I don't use mythology in a perjorative sense that this is all pretend or wishful nonsense. I use it in the best Joseph Campbell-Hero-With-Many-Faces sense, of a dim recollection of The Way Stuff Used to Be. This is a way of communicating an Underlying Truth about the Human Condition.

Apparently there was this era of things such as this Smalltalk that you allude to. Another version of this I hear from tales is Common Lisp. And Lisp Machines, specialized hardware and expensive workstations on which these "live images" would reside. So maybe these tales of direct, personal communication with the gods taking place with the Bronze Age Greek heros was not made up?

I guess there was this Barbarian Invasion of Bearded Men from the land called "New Jersey", especially a high place among the rolling plains they called "Murray Hill"? There is this piece of non-canonical scripture that our elders have been trying to supress known as the Unix Hater's Handbook explaining how we came to our present age and how this Golden Age entered into myth. Our elders warn against reading this heretical tract as dangerous to our souls.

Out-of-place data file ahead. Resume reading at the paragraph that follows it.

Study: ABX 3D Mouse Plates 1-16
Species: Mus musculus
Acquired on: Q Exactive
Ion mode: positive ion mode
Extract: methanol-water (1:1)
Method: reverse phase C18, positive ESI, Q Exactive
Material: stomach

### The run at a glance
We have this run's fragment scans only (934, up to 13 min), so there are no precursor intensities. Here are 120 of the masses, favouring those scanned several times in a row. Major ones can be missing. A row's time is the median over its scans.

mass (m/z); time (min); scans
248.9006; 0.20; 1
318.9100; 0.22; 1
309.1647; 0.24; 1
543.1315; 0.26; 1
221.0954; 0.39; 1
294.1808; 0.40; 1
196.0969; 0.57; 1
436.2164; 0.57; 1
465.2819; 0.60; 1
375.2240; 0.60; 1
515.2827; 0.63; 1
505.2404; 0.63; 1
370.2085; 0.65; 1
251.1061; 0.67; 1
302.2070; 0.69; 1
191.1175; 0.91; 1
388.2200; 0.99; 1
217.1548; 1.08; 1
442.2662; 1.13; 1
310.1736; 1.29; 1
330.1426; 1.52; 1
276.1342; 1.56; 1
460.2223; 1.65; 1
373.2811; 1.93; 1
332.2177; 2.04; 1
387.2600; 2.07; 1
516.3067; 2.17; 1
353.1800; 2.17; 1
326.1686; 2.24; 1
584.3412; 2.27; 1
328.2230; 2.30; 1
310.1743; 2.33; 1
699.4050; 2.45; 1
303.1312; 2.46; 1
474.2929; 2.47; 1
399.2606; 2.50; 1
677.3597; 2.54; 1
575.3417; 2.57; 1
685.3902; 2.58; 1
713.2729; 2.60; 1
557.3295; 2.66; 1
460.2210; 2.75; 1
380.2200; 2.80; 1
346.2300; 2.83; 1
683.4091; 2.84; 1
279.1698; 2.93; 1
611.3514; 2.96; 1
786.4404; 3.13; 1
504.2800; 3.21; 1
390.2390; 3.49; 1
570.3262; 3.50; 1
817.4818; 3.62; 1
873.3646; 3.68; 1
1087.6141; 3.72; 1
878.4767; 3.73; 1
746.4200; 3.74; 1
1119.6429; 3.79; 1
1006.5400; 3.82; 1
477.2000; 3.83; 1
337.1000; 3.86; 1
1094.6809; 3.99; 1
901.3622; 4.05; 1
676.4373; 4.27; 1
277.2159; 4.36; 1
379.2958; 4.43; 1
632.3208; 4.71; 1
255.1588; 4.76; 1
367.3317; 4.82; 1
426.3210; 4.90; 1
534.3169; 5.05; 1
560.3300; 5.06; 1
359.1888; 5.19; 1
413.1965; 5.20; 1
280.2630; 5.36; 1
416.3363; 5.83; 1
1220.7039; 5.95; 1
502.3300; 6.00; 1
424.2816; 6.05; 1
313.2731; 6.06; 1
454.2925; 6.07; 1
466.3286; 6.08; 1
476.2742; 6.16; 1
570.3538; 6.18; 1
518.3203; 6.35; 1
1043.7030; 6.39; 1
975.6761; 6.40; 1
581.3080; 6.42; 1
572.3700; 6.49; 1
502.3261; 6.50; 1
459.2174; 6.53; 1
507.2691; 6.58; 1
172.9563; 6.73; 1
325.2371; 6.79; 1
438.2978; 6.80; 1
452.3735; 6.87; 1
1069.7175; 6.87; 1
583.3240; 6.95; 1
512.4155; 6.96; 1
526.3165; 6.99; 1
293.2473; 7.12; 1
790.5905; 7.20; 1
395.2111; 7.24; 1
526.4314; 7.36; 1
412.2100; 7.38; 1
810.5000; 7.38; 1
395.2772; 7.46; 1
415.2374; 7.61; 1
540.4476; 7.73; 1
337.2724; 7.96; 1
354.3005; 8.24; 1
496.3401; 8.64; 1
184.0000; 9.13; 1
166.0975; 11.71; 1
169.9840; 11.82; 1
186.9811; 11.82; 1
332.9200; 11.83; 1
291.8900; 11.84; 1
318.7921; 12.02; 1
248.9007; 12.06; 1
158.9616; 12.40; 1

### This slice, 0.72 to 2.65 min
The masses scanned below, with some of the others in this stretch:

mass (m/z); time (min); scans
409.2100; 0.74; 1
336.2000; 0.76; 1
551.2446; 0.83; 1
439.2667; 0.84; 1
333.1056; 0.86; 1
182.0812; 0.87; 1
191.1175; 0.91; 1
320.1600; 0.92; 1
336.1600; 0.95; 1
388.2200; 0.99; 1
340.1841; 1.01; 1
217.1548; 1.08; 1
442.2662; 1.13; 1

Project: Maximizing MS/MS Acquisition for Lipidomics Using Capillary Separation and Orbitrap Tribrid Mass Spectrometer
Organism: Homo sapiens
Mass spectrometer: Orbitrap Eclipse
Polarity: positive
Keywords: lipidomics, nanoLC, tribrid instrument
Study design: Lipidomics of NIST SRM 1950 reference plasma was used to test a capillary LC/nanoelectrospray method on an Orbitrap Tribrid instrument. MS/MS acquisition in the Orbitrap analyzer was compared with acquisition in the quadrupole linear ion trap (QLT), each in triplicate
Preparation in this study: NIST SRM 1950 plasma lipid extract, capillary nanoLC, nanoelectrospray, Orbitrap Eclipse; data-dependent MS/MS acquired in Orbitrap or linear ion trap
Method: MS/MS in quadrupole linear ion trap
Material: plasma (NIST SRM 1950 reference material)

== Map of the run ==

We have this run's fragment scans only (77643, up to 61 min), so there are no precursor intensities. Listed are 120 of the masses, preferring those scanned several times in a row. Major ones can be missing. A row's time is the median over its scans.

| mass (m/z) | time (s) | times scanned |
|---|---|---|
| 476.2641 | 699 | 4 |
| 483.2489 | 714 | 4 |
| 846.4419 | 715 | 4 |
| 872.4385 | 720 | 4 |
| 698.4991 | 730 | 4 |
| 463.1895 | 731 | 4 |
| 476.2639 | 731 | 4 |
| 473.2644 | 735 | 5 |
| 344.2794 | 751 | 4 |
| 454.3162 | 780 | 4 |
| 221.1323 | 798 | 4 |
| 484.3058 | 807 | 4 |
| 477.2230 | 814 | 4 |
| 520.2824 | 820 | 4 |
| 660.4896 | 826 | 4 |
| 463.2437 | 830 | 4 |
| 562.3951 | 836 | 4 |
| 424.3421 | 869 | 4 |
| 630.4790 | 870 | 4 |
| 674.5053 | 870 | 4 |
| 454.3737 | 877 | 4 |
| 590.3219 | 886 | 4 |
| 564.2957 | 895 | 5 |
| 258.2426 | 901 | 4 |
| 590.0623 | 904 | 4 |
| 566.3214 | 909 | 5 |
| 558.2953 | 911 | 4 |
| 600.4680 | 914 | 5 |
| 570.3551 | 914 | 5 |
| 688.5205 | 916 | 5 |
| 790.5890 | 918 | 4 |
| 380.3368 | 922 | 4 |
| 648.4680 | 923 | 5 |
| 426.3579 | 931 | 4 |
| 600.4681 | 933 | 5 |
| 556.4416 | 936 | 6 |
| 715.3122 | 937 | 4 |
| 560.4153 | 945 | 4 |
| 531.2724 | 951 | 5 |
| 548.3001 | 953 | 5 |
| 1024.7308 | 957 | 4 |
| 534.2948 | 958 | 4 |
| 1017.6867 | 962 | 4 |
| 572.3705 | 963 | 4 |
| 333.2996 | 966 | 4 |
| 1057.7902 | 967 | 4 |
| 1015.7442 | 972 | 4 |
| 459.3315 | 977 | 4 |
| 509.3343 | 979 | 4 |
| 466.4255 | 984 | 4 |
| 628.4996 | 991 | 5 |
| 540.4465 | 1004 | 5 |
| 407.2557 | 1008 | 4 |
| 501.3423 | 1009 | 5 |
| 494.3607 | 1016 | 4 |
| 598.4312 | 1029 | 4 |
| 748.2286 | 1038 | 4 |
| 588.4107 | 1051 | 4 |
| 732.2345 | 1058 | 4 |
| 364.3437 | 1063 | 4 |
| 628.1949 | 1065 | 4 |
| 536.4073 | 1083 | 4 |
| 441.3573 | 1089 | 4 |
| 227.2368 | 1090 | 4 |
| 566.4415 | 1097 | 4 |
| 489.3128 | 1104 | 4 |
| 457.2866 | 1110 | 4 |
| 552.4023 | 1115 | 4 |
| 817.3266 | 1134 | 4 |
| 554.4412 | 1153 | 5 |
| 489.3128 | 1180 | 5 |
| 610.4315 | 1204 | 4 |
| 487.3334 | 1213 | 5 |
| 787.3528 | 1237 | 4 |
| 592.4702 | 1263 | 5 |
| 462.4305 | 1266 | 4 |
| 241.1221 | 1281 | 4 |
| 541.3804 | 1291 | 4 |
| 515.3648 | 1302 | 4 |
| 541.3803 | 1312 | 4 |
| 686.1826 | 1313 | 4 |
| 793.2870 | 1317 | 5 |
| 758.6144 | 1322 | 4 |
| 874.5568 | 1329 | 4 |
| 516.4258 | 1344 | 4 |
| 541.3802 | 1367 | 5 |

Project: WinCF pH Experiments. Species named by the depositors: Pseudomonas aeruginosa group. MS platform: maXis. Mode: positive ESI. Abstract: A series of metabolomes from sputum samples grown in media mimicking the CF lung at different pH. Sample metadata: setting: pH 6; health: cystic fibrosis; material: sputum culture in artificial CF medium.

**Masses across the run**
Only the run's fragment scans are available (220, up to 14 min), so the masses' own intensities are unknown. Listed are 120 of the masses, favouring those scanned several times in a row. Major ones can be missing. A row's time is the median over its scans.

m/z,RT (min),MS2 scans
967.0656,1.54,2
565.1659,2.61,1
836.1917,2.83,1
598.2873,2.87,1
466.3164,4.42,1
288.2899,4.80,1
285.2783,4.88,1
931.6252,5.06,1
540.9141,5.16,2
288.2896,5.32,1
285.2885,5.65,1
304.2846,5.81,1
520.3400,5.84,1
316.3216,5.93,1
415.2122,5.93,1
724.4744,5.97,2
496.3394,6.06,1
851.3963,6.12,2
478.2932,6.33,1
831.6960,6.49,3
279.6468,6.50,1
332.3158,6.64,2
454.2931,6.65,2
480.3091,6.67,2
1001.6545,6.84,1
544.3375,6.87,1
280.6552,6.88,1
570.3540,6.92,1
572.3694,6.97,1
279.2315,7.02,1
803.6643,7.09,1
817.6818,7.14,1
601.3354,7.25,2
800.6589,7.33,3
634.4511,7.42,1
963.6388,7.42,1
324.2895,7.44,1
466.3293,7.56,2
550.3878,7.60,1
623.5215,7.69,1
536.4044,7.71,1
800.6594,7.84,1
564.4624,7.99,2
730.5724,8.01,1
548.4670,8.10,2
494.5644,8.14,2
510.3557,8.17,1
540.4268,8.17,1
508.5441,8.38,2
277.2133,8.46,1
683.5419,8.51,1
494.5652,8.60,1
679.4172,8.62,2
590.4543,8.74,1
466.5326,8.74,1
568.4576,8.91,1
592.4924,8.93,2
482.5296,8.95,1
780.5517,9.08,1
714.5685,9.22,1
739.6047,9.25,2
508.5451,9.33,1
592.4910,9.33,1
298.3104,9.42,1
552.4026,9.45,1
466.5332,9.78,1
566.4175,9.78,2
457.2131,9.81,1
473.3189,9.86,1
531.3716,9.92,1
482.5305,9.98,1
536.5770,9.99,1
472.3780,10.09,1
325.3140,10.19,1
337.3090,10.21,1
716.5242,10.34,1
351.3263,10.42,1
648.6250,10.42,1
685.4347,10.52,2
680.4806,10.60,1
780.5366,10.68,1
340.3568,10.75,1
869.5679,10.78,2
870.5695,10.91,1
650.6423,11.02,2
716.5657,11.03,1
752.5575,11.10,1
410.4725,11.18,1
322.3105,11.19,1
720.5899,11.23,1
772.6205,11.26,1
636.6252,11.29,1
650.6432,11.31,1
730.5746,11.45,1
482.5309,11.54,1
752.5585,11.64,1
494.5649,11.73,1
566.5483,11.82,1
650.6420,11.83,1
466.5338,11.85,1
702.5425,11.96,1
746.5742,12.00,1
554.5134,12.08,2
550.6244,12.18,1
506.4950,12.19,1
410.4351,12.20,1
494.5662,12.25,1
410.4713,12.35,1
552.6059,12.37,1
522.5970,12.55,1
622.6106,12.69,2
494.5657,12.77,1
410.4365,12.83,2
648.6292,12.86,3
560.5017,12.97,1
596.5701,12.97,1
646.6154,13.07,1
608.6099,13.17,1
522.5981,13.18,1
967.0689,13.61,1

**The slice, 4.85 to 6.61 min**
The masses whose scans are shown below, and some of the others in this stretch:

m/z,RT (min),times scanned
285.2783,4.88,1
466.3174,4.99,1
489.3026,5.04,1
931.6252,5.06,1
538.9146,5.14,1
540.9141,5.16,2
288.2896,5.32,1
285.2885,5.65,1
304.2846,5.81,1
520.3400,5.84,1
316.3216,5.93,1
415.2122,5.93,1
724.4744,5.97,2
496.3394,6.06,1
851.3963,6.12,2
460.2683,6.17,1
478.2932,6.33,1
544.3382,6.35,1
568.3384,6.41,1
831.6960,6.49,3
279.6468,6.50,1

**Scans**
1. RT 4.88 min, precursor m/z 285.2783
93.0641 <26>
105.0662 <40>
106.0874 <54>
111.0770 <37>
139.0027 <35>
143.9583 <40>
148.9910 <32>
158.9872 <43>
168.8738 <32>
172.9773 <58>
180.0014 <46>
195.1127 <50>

As Jerry Pournelle describes the intervening Dark Age between now and that heroic or Golden Age, it isn't so much that people forgot how to develop and maintain a live image programming system such as Smalltalk or Common Lisp, it was that people forgot that such a thing could exist, and we attribute such things to gods or space aliens.

But then again, just as there is talk of ancient creatures in deep lakes in Scotland or in the remote sections of Zaire or Southeast Asia, there are accounts that Smalltalk or Common Lisp are still in use . . .

Comment: That Venus thang . . . (Score 2) 324

You can understand the Greenhouse Effect in terms of compression heating.

Owing to its composition of greenhouse gases, the atmosphere at sea level pressure is mostly opaque to infrared, and heat is transmitted through the air largely through circulation and convection, accounting for weather. The "radiative thermosphere", that altitude where the air temperature is determined by radiative equilibrium with space, occurs when the air gets thin enough. That altitude is a little bit below the "flight levels" where aircraft with pressurized cabins operate.